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Deans Smith, Brown resign posts, return to teaching

By Joanna Stone

Several months into Charles M. Vest's presidency, two more deans have resigned their positions. Last week, Kenneth A. Smith '58 resigned from his positions as associate provost, vice president for research and director of MIT's Whitaker College of Health Sciences and Technology. Earlier last month, Gene M. Brown, professor of biochemistry, announced his resignation from his position as Dean of Science, effective June 30.

Smith will return to teaching next term in the Department of Chemical Engineering, where he is the Edwin R. Gilliland Professor.

Provost Mark S. Wrighton appointed J. David Lister PhD '65 as interim associate provost, vice president for research and director of Whittaker College, effective today.

In response to Smith's resignation from his posts, Wrighton praised Smith for his "significant contributions to MIT during a decade of service in two crucially important administrative posts."

Smith had been associate provost since 1980 and vice president for research since 1981.

"His [Smith's] natural commitment to consensus building and leadership in making difficult decisions understandable was always readily apparent and was highly appreciated," Wrighton said.

Smith was out of town this week and could not be reached for comment on his resignations.

Brown, who taught in the biology department while serving as dean, intends to resume his faculty responsibilities after June. "I'm looking forward to going back to Department of Biology and helping that department run smoothly," Brown said.

Brown mentioned the benefits he will enjoy once he is no longer dean. "One of the things I missed most about being dean was not being able to deal with students and young faculty as much," Brown said.

"I've been involved in administration one way or another for the past 24 years; it is time for a break," he said.

Latest in series of resignations

Smith and Brown's resignations come as the next in a succession of resignations over the past year.

In April, the dean of the School of Engineering, Gerald L. Wilson PhD '72, announced his resignation, agreeing to hold his position through January 1991.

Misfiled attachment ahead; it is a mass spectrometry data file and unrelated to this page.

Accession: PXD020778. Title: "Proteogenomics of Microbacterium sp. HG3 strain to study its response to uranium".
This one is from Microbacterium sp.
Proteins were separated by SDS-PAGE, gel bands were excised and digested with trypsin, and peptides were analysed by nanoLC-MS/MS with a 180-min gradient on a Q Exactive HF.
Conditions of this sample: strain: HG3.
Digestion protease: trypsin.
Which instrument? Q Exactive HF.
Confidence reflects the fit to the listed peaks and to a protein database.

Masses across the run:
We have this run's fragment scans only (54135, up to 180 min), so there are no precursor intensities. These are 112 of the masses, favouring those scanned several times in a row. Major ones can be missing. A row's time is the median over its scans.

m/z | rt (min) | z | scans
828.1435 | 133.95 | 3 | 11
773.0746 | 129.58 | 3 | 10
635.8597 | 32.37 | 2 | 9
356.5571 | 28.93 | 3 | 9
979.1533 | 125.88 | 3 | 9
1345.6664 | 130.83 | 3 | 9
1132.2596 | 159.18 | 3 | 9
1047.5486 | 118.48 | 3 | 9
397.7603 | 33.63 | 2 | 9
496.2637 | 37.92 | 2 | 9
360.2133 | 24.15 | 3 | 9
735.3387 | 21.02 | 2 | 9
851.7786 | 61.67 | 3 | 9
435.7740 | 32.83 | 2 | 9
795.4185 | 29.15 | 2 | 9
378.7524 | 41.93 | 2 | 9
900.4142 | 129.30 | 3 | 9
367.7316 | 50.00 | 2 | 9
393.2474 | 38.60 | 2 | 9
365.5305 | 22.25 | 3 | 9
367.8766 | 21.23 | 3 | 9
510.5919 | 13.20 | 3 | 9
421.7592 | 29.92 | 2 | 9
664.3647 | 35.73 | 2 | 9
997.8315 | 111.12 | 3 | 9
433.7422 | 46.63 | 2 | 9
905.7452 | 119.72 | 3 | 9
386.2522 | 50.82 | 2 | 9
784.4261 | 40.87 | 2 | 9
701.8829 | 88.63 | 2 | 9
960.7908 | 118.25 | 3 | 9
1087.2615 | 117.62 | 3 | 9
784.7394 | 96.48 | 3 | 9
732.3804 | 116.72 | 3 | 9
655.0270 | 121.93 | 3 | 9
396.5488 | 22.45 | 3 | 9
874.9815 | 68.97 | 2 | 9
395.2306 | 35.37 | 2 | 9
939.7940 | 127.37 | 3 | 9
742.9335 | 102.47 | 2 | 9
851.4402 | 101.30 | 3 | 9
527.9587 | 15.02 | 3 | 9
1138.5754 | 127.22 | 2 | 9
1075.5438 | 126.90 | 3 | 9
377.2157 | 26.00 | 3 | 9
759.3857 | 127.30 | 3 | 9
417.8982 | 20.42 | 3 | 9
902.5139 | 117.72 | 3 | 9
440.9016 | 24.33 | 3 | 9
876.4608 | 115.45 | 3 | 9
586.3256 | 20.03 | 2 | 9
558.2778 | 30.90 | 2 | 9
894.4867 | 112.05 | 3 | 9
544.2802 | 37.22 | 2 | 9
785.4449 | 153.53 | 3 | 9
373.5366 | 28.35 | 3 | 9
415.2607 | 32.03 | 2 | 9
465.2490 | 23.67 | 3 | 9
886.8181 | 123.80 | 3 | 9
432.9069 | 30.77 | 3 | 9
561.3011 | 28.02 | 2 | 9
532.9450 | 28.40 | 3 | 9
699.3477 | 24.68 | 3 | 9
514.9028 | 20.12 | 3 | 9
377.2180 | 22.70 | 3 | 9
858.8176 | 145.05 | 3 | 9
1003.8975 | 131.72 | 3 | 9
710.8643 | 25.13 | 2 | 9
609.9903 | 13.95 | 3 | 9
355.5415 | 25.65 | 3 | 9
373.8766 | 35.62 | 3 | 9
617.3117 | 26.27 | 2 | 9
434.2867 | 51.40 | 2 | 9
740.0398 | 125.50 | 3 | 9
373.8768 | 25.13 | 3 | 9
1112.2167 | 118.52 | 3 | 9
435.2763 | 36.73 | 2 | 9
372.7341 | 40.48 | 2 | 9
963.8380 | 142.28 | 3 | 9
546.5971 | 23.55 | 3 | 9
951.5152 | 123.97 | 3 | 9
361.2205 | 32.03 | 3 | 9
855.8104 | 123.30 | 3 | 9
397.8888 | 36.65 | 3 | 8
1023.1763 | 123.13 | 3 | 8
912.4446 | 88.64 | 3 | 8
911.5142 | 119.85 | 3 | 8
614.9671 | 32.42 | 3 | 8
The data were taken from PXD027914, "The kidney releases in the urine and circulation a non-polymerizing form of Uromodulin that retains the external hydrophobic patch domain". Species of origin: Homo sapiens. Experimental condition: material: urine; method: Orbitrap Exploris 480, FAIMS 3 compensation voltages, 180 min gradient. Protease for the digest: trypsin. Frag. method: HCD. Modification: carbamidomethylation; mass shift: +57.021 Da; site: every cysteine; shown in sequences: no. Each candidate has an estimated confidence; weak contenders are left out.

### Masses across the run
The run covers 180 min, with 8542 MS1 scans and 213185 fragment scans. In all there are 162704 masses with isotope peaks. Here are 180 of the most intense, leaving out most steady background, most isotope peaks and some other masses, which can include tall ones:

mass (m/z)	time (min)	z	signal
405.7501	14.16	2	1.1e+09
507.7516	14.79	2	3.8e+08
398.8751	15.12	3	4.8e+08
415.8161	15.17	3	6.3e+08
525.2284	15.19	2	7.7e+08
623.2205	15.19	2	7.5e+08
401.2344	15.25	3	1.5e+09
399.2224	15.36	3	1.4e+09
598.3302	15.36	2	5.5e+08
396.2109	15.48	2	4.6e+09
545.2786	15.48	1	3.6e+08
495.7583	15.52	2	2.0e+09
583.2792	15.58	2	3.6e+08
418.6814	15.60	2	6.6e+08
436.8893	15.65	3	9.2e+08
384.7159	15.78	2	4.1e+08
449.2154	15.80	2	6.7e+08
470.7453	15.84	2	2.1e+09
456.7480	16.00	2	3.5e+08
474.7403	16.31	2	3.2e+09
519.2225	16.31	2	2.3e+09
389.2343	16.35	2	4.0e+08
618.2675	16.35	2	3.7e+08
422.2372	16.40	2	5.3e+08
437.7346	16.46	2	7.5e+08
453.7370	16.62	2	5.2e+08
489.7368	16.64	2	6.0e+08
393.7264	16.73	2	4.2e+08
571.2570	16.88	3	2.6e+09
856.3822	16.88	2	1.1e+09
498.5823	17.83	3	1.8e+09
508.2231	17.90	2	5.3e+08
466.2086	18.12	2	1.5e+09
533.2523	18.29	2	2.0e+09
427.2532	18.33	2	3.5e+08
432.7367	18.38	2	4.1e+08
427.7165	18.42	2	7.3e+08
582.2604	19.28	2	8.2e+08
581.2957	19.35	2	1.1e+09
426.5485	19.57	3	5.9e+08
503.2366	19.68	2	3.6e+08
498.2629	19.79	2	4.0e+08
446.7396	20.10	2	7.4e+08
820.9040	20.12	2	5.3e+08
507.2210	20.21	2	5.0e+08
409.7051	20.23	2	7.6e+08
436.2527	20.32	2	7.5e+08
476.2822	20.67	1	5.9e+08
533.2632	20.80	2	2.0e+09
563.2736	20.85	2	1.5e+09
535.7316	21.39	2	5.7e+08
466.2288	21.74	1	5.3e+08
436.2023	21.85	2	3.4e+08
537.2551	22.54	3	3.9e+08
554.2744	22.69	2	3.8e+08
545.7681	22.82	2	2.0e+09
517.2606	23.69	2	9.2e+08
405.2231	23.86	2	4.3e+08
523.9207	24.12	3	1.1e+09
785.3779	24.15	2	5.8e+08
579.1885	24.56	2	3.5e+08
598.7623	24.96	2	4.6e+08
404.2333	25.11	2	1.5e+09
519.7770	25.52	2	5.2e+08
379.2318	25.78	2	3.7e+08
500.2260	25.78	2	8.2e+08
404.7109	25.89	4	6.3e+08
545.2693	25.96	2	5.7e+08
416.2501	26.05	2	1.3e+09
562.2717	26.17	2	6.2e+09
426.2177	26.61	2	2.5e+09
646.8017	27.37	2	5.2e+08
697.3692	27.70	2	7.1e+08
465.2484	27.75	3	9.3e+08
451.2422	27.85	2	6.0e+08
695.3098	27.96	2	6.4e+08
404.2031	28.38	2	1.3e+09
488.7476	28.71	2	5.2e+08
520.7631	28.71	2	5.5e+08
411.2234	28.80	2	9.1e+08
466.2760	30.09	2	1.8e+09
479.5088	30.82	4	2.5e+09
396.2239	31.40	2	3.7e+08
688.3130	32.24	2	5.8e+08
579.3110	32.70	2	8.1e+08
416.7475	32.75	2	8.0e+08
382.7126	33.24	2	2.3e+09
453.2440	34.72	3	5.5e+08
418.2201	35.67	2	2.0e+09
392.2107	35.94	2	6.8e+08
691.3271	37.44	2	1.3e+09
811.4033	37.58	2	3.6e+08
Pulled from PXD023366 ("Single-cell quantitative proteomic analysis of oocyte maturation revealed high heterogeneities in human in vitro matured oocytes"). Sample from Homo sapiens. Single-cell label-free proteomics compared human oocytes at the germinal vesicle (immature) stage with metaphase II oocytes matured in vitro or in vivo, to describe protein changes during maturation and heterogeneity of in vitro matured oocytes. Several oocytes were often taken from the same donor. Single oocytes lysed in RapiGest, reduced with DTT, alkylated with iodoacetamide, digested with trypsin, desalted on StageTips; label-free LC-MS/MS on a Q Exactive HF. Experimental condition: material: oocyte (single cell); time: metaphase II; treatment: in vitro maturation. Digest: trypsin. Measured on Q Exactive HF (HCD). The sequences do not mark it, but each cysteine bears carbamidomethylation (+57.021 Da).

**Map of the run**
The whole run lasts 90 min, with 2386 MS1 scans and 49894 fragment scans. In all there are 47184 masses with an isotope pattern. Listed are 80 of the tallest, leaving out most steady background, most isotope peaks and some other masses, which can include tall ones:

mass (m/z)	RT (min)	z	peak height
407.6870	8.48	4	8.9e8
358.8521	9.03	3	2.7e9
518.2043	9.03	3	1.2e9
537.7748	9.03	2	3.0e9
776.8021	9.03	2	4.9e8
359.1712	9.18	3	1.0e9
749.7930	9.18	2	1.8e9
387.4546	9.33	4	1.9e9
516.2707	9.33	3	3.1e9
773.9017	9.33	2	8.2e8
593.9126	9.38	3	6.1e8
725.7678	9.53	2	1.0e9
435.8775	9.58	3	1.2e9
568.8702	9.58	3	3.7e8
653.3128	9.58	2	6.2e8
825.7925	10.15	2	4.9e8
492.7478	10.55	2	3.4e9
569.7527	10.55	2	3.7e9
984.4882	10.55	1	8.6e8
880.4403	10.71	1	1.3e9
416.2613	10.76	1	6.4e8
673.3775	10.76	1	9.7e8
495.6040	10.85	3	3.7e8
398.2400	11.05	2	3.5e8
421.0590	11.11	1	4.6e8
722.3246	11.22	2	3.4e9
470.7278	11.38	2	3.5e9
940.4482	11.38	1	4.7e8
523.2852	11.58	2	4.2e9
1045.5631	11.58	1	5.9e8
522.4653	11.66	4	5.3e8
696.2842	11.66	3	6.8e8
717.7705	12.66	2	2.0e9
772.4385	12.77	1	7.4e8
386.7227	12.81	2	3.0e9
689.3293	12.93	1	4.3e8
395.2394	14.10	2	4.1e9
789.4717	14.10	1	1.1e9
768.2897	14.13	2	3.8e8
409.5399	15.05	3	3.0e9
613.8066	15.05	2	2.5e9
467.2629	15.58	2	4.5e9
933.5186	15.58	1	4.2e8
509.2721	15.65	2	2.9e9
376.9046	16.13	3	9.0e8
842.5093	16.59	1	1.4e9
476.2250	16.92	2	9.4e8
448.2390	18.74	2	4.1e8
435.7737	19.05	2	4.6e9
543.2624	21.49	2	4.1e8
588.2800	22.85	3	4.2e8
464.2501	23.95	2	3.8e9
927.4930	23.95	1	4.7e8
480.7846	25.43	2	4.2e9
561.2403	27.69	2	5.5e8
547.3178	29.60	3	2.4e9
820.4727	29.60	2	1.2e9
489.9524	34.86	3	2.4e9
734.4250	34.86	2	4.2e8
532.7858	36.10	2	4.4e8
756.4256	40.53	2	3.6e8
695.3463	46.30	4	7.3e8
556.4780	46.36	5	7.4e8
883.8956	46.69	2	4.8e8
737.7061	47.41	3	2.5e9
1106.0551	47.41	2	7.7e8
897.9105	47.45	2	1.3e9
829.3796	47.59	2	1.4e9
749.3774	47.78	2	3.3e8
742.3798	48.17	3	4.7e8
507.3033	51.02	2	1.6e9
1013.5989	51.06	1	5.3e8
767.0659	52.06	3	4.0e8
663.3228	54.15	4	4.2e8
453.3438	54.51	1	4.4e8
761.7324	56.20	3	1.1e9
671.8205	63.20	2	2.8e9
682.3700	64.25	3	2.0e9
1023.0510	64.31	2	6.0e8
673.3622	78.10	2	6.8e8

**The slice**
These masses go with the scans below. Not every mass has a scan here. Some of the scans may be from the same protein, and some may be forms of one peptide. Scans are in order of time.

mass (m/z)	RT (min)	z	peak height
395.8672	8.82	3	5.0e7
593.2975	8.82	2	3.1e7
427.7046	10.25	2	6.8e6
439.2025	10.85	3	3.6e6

Ann Friedlaender PhD '69, former dean of the School of Humanities and Social Science, announced in February that she was relinquishing that position to continue teaching economics at the Institute.

And Dean Shirley M. McBay took a two year leave last June 30 from her position as Dean of Student Affairs.

It is believed that this recent succession of resignations is in response to the inauguration of the new administration.

Brown admitted that one of the major reasons he chose to resign at this time was the installment of the new administration.

"With the new administration coming in, with new deans in many other departments, the change in administration has not merely been at the top but at middle level administration as well," Brown said.

"I feel it's a reasonable time to step down and allow a new dean of science to take part in the extensive discussions that always take place when a new administration takes over," Brown said.

A new administration is always accompanied by in-depth discussions about the future of the Institute, including goals and priorities for the future, Brown said.

Brown did not want to deny the new dean the opportunity to take part in such discussions, "Especially since I would have been leaving in two to three years' time anyway," Brown said, noting that next week he will turn 65.

It is believed that several other deans may be planning to step down over the next semester. However, Wrighton could not be reached to confirm this.